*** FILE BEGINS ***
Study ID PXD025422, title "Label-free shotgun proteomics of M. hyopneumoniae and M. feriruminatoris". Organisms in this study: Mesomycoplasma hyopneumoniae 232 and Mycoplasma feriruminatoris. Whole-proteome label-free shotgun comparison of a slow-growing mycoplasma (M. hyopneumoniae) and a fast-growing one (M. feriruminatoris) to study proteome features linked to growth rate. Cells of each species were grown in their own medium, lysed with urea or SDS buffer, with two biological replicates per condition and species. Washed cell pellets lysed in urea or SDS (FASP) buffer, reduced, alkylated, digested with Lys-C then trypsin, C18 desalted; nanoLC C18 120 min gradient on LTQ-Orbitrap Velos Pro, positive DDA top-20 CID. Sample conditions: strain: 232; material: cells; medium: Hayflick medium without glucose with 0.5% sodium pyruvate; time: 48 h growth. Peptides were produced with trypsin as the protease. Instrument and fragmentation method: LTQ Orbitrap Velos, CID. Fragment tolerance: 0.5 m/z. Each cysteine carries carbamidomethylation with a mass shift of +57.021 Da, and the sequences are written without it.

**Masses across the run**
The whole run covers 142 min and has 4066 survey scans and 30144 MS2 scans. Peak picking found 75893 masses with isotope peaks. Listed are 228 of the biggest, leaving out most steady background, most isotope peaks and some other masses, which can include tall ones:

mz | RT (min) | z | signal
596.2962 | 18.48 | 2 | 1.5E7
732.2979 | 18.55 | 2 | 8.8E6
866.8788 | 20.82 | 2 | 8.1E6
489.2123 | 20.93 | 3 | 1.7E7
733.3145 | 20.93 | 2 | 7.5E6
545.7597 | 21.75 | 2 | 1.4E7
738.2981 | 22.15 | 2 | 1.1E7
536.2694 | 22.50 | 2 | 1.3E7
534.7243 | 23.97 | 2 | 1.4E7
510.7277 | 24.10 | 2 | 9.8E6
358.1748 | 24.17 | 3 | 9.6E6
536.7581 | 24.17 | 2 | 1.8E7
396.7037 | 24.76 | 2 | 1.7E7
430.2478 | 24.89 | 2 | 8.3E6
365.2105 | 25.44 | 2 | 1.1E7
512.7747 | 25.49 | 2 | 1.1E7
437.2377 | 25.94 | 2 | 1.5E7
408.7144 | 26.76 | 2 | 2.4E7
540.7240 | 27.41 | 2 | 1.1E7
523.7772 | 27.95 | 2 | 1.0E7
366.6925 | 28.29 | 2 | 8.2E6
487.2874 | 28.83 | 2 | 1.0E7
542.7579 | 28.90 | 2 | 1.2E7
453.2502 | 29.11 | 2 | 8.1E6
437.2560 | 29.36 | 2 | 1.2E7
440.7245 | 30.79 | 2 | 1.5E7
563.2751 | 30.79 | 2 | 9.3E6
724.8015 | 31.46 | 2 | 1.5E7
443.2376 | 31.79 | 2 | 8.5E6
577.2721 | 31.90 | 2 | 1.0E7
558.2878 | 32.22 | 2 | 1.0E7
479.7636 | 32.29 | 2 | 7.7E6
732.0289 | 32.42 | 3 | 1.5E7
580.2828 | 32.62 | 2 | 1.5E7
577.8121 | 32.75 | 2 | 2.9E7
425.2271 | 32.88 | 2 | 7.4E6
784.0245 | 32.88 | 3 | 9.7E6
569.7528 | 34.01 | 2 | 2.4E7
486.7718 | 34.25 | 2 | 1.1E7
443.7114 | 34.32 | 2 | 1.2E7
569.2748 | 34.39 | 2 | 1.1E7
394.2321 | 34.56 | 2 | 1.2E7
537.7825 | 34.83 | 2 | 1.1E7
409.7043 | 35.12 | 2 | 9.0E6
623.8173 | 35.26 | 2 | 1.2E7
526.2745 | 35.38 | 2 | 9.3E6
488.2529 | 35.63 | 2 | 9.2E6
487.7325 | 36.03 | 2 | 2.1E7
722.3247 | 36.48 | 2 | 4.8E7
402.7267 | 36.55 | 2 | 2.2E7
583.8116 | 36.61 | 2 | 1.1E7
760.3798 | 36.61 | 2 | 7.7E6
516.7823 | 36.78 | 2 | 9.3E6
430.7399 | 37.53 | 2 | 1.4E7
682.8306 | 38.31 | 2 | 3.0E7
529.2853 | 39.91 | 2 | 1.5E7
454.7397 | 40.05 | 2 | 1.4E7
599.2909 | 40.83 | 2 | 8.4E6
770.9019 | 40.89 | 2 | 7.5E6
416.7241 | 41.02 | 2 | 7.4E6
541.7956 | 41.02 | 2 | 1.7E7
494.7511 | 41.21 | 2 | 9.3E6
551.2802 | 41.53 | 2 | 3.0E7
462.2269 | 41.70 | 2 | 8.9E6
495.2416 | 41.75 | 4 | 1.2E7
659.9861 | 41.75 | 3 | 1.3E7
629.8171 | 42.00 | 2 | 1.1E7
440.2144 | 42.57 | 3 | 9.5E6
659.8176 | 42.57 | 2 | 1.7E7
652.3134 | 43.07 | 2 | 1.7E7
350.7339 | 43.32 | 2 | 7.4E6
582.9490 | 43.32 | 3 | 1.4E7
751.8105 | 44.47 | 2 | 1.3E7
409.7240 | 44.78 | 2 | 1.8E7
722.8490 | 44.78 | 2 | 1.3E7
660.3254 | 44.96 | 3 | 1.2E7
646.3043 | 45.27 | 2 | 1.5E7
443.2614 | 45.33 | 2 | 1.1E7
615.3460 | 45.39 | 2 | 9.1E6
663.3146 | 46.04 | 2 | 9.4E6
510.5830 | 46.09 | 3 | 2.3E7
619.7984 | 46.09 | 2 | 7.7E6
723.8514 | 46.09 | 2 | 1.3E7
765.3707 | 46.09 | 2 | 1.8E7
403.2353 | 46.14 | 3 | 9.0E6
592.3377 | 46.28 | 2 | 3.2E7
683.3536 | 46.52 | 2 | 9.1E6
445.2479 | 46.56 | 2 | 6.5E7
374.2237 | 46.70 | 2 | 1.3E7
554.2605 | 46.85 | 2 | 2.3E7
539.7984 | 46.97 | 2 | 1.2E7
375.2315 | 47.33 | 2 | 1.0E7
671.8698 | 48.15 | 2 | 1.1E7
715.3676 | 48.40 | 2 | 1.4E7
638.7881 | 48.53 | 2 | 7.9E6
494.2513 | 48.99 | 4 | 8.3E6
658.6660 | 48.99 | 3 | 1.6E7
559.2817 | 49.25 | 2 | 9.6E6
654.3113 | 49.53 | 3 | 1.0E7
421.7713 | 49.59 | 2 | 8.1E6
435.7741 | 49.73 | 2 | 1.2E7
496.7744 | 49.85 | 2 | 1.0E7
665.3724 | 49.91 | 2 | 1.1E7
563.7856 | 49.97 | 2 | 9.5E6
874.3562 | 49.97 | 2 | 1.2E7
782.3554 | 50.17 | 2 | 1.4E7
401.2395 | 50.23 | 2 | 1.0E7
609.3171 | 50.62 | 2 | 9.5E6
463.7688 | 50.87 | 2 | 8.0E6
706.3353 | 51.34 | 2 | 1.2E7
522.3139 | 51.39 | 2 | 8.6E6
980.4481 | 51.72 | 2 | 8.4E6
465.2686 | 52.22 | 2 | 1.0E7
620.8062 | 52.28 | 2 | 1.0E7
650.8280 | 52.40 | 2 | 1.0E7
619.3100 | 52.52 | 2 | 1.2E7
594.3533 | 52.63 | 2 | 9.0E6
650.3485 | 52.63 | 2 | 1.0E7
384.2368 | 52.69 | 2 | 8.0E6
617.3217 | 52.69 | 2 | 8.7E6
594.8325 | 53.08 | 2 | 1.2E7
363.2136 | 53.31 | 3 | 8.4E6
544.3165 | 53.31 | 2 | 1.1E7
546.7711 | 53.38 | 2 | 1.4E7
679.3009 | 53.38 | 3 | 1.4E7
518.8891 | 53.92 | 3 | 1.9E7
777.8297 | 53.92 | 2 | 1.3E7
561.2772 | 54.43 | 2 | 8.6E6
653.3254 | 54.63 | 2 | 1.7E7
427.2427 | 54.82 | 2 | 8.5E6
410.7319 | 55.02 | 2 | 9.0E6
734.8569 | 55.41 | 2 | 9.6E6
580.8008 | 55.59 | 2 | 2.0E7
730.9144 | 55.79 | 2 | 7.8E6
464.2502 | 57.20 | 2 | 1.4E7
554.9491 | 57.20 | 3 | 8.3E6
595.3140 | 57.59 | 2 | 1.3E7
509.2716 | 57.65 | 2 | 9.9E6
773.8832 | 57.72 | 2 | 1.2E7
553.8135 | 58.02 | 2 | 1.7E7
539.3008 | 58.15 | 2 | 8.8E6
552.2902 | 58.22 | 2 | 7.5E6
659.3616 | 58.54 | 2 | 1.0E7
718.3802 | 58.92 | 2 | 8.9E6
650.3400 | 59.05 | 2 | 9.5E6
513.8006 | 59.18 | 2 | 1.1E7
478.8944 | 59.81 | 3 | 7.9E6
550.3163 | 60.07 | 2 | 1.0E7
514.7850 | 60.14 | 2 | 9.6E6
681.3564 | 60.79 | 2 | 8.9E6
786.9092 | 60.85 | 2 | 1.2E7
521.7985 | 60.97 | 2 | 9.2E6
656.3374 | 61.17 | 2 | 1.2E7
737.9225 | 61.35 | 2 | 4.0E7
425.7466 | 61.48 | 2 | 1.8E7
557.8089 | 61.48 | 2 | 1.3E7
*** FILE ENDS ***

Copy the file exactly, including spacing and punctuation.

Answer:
Study ID PXD025422, title "Label-free shotgun proteomics of M. hyopneumoniae and M. feriruminatoris". Organisms in this study: Mesomycoplasma hyopneumoniae 232 and Mycoplasma feriruminatoris. Whole-proteome label-free shotgun comparison of a slow-growing mycoplasma (M. hyopneumoniae) and a fast-growing one (M. feriruminatoris) to study proteome features linked to growth rate. Cells of each species were grown in their own medium, lysed with urea or SDS buffer, with two biological replicates per condition and species. Washed cell pellets lysed in urea or SDS (FASP) buffer, reduced, alkylated, digested with Lys-C then trypsin, C18 desalted; nanoLC C18 120 min gradient on LTQ-Orbitrap Velos Pro, positive DDA top-20 CID. Sample conditions: strain: 232; material: cells; medium: Hayflick medium without glucose with 0.5% sodium pyruvate; time: 48 h growth. Peptides were produced with trypsin as the protease. Instrument and fragmentation method: LTQ Orbitrap Velos, CID. Fragment tolerance: 0.5 m/z. Each cysteine carries carbamidomethylation with a mass shift of +57.021 Da, and the sequences are written without it.

**Masses across the run**
The whole run covers 142 min and has 4066 survey scans and 30144 MS2 scans. Peak picking found 75893 masses with isotope peaks. Listed are 228 of the biggest, leaving out most steady background, most isotope peaks and some other masses, which can include tall ones:

mz | RT (min) | z | signal
596.2962 | 18.48 | 2 | 1.5E7
732.2979 | 18.55 | 2 | 8.8E6
866.8788 | 20.82 | 2 | 8.1E6
489.2123 | 20.93 | 3 | 1.7E7
733.3145 | 20.93 | 2 | 7.5E6
545.7597 | 21.75 | 2 | 1.4E7
738.2981 | 22.15 | 2 | 1.1E7
536.2694 | 22.50 | 2 | 1.3E7
534.7243 | 23.97 | 2 | 1.4E7
510.7277 | 24.10 | 2 | 9.8E6
358.1748 | 24.17 | 3 | 9.6E6
536.7581 | 24.17 | 2 | 1.8E7
396.7037 | 24.76 | 2 | 1.7E7
430.2478 | 24.89 | 2 | 8.3E6
365.2105 | 25.44 | 2 | 1.1E7
512.7747 | 25.49 | 2 | 1.1E7
437.2377 | 25.94 | 2 | 1.5E7
408.7144 | 26.76 | 2 | 2.4E7
540.7240 | 27.41 | 2 | 1.1E7
523.7772 | 27.95 | 2 | 1.0E7
366.6925 | 28.29 | 2 | 8.2E6
487.2874 | 28.83 | 2 | 1.0E7
542.7579 | 28.90 | 2 | 1.2E7
453.2502 | 29.11 | 2 | 8.1E6
437.2560 | 29.36 | 2 | 1.2E7
440.7245 | 30.79 | 2 | 1.5E7
563.2751 | 30.79 | 2 | 9.3E6
724.8015 | 31.46 | 2 | 1.5E7
443.2376 | 31.79 | 2 | 8.5E6
577.2721 | 31.90 | 2 | 1.0E7
558.2878 | 32.22 | 2 | 1.0E7
479.7636 | 32.29 | 2 | 7.7E6
732.0289 | 32.42 | 3 | 1.5E7
580.2828 | 32.62 | 2 | 1.5E7
577.8121 | 32.75 | 2 | 2.9E7
425.2271 | 32.88 | 2 | 7.4E6
784.0245 | 32.88 | 3 | 9.7E6
569.7528 | 34.01 | 2 | 2.4E7
486.7718 | 34.25 | 2 | 1.1E7
443.7114 | 34.32 | 2 | 1.2E7
569.2748 | 34.39 | 2 | 1.1E7
394.2321 | 34.56 | 2 | 1.2E7
537.7825 | 34.83 | 2 | 1.1E7
409.7043 | 35.12 | 2 | 9.0E6
623.8173 | 35.26 | 2 | 1.2E7
526.2745 | 35.38 | 2 | 9.3E6
488.2529 | 35.63 | 2 | 9.2E6
487.7325 | 36.03 | 2 | 2.1E7
722.3247 | 36.48 | 2 | 4.8E7
402.7267 | 36.55 | 2 | 2.2E7
583.8116 | 36.61 | 2 | 1.1E7
760.3798 | 36.61 | 2 | 7.7E6
516.7823 | 36.78 | 2 | 9.3E6
430.7399 | 37.53 | 2 | 1.4E7
682.8306 | 38.31 | 2 | 3.0E7
529.2853 | 39.91 | 2 | 1.5E7
454.7397 | 40.05 | 2 | 1.4E7
599.2909 | 40.83 | 2 | 8.4E6
770.9019 | 40.89 | 2 | 7.5E6
416.7241 | 41.02 | 2 | 7.4E6
541.7956 | 41.02 | 2 | 1.7E7
494.7511 | 41.21 | 2 | 9.3E6
551.2802 | 41.53 | 2 | 3.0E7
462.2269 | 41.70 | 2 | 8.9E6
495.2416 | 41.75 | 4 | 1.2E7
659.9861 | 41.75 | 3 | 1.3E7
629.8171 | 42.00 | 2 | 1.1E7
440.2144 | 42.57 | 3 | 9.5E6
659.8176 | 42.57 | 2 | 1.7E7
652.3134 | 43.07 | 2 | 1.7E7
350.7339 | 43.32 | 2 | 7.4E6
582.9490 | 43.32 | 3 | 1.4E7
751.8105 | 44.47 | 2 | 1.3E7
409.7240 | 44.78 | 2 | 1.8E7
722.8490 | 44.78 | 2 | 1.3E7
660.3254 | 44.96 | 3 | 1.2E7
646.3043 | 45.27 | 2 | 1.5E7
443.2614 | 45.33 | 2 | 1.1E7
615.3460 | 45.39 | 2 | 9.1E6
663.3146 | 46.04 | 2 | 9.4E6
510.5830 | 46.09 | 3 | 2.3E7
619.7984 | 46.09 | 2 | 7.7E6
723.8514 | 46.09 | 2 | 1.3E7
765.3707 | 46.09 | 2 | 1.8E7
403.2353 | 46.14 | 3 | 9.0E6
592.3377 | 46.28 | 2 | 3.2E7
683.3536 | 46.52 | 2 | 9.1E6
445.2479 | 46.56 | 2 | 6.5E7
374.2237 | 46.70 | 2 | 1.3E7
554.2605 | 46.85 | 2 | 2.3E7
539.7984 | 46.97 | 2 | 1.2E7
375.2315 | 47.33 | 2 | 1.0E7
671.8698 | 48.15 | 2 | 1.1E7
715.3676 | 48.40 | 2 | 1.4E7
638.7881 | 48.53 | 2 | 7.9E6
494.2513 | 48.99 | 4 | 8.3E6
658.6660 | 48.99 | 3 | 1.6E7
559.2817 | 49.25 | 2 | 9.6E6
654.3113 | 49.53 | 3 | 1.0E7
421.7713 | 49.59 | 2 | 8.1E6
435.7741 | 49.73 | 2 | 1.2E7
496.7744 | 49.85 | 2 | 1.0E7
665.3724 | 49.91 | 2 | 1.1E7
563.7856 | 49.97 | 2 | 9.5E6
874.3562 | 49.97 | 2 | 1.2E7
782.3554 | 50.17 | 2 | 1.4E7
401.2395 | 50.23 | 2 | 1.0E7
609.3171 | 50.62 | 2 | 9.5E6
463.7688 | 50.87 | 2 | 8.0E6
706.3353 | 51.34 | 2 | 1.2E7
522.3139 | 51.39 | 2 | 8.6E6
980.4481 | 51.72 | 2 | 8.4E6
465.2686 | 52.22 | 2 | 1.0E7
620.8062 | 52.28 | 2 | 1.0E7
650.8280 | 52.40 | 2 | 1.0E7
619.3100 | 52.52 | 2 | 1.2E7
594.3533 | 52.63 | 2 | 9.0E6
650.3485 | 52.63 | 2 | 1.0E7
384.2368 | 52.69 | 2 | 8.0E6
617.3217 | 52.69 | 2 | 8.7E6
594.8325 | 53.08 | 2 | 1.2E7
363.2136 | 53.31 | 3 | 8.4E6
544.3165 | 53.31 | 2 | 1.1E7
546.7711 | 53.38 | 2 | 1.4E7
679.3009 | 53.38 | 3 | 1.4E7
518.8891 | 53.92 | 3 | 1.9E7
777.8297 | 53.92 | 2 | 1.3E7
561.2772 | 54.43 | 2 | 8.6E6
653.3254 | 54.63 | 2 | 1.7E7
427.2427 | 54.82 | 2 | 8.5E6
410.7319 | 55.02 | 2 | 9.0E6
734.8569 | 55.41 | 2 | 9.6E6
580.8008 | 55.59 | 2 | 2.0E7
730.9144 | 55.79 | 2 | 7.8E6
464.2502 | 57.20 | 2 | 1.4E7
554.9491 | 57.20 | 3 | 8.3E6
595.3140 | 57.59 | 2 | 1.3E7
509.2716 | 57.65 | 2 | 9.9E6
773.8832 | 57.72 | 2 | 1.2E7
553.8135 | 58.02 | 2 | 1.7E7
539.3008 | 58.15 | 2 | 8.8E6
552.2902 | 58.22 | 2 | 7.5E6
659.3616 | 58.54 | 2 | 1.0E7
718.3802 | 58.92 | 2 | 8.9E6
650.3400 | 59.05 | 2 | 9.5E6
513.8006 | 59.18 | 2 | 1.1E7
478.8944 | 59.81 | 3 | 7.9E6
550.3163 | 60.07 | 2 | 1.0E7
514.7850 | 60.14 | 2 | 9.6E6
681.3564 | 60.79 | 2 | 8.9E6
786.9092 | 60.85 | 2 | 1.2E7
521.7985 | 60.97 | 2 | 9.2E6
656.3374 | 61.17 | 2 | 1.2E7
737.9225 | 61.35 | 2 | 4.0E7
425.7466 | 61.48 | 2 | 1.8E7
557.8089 | 61.48 | 2 | 1.3E7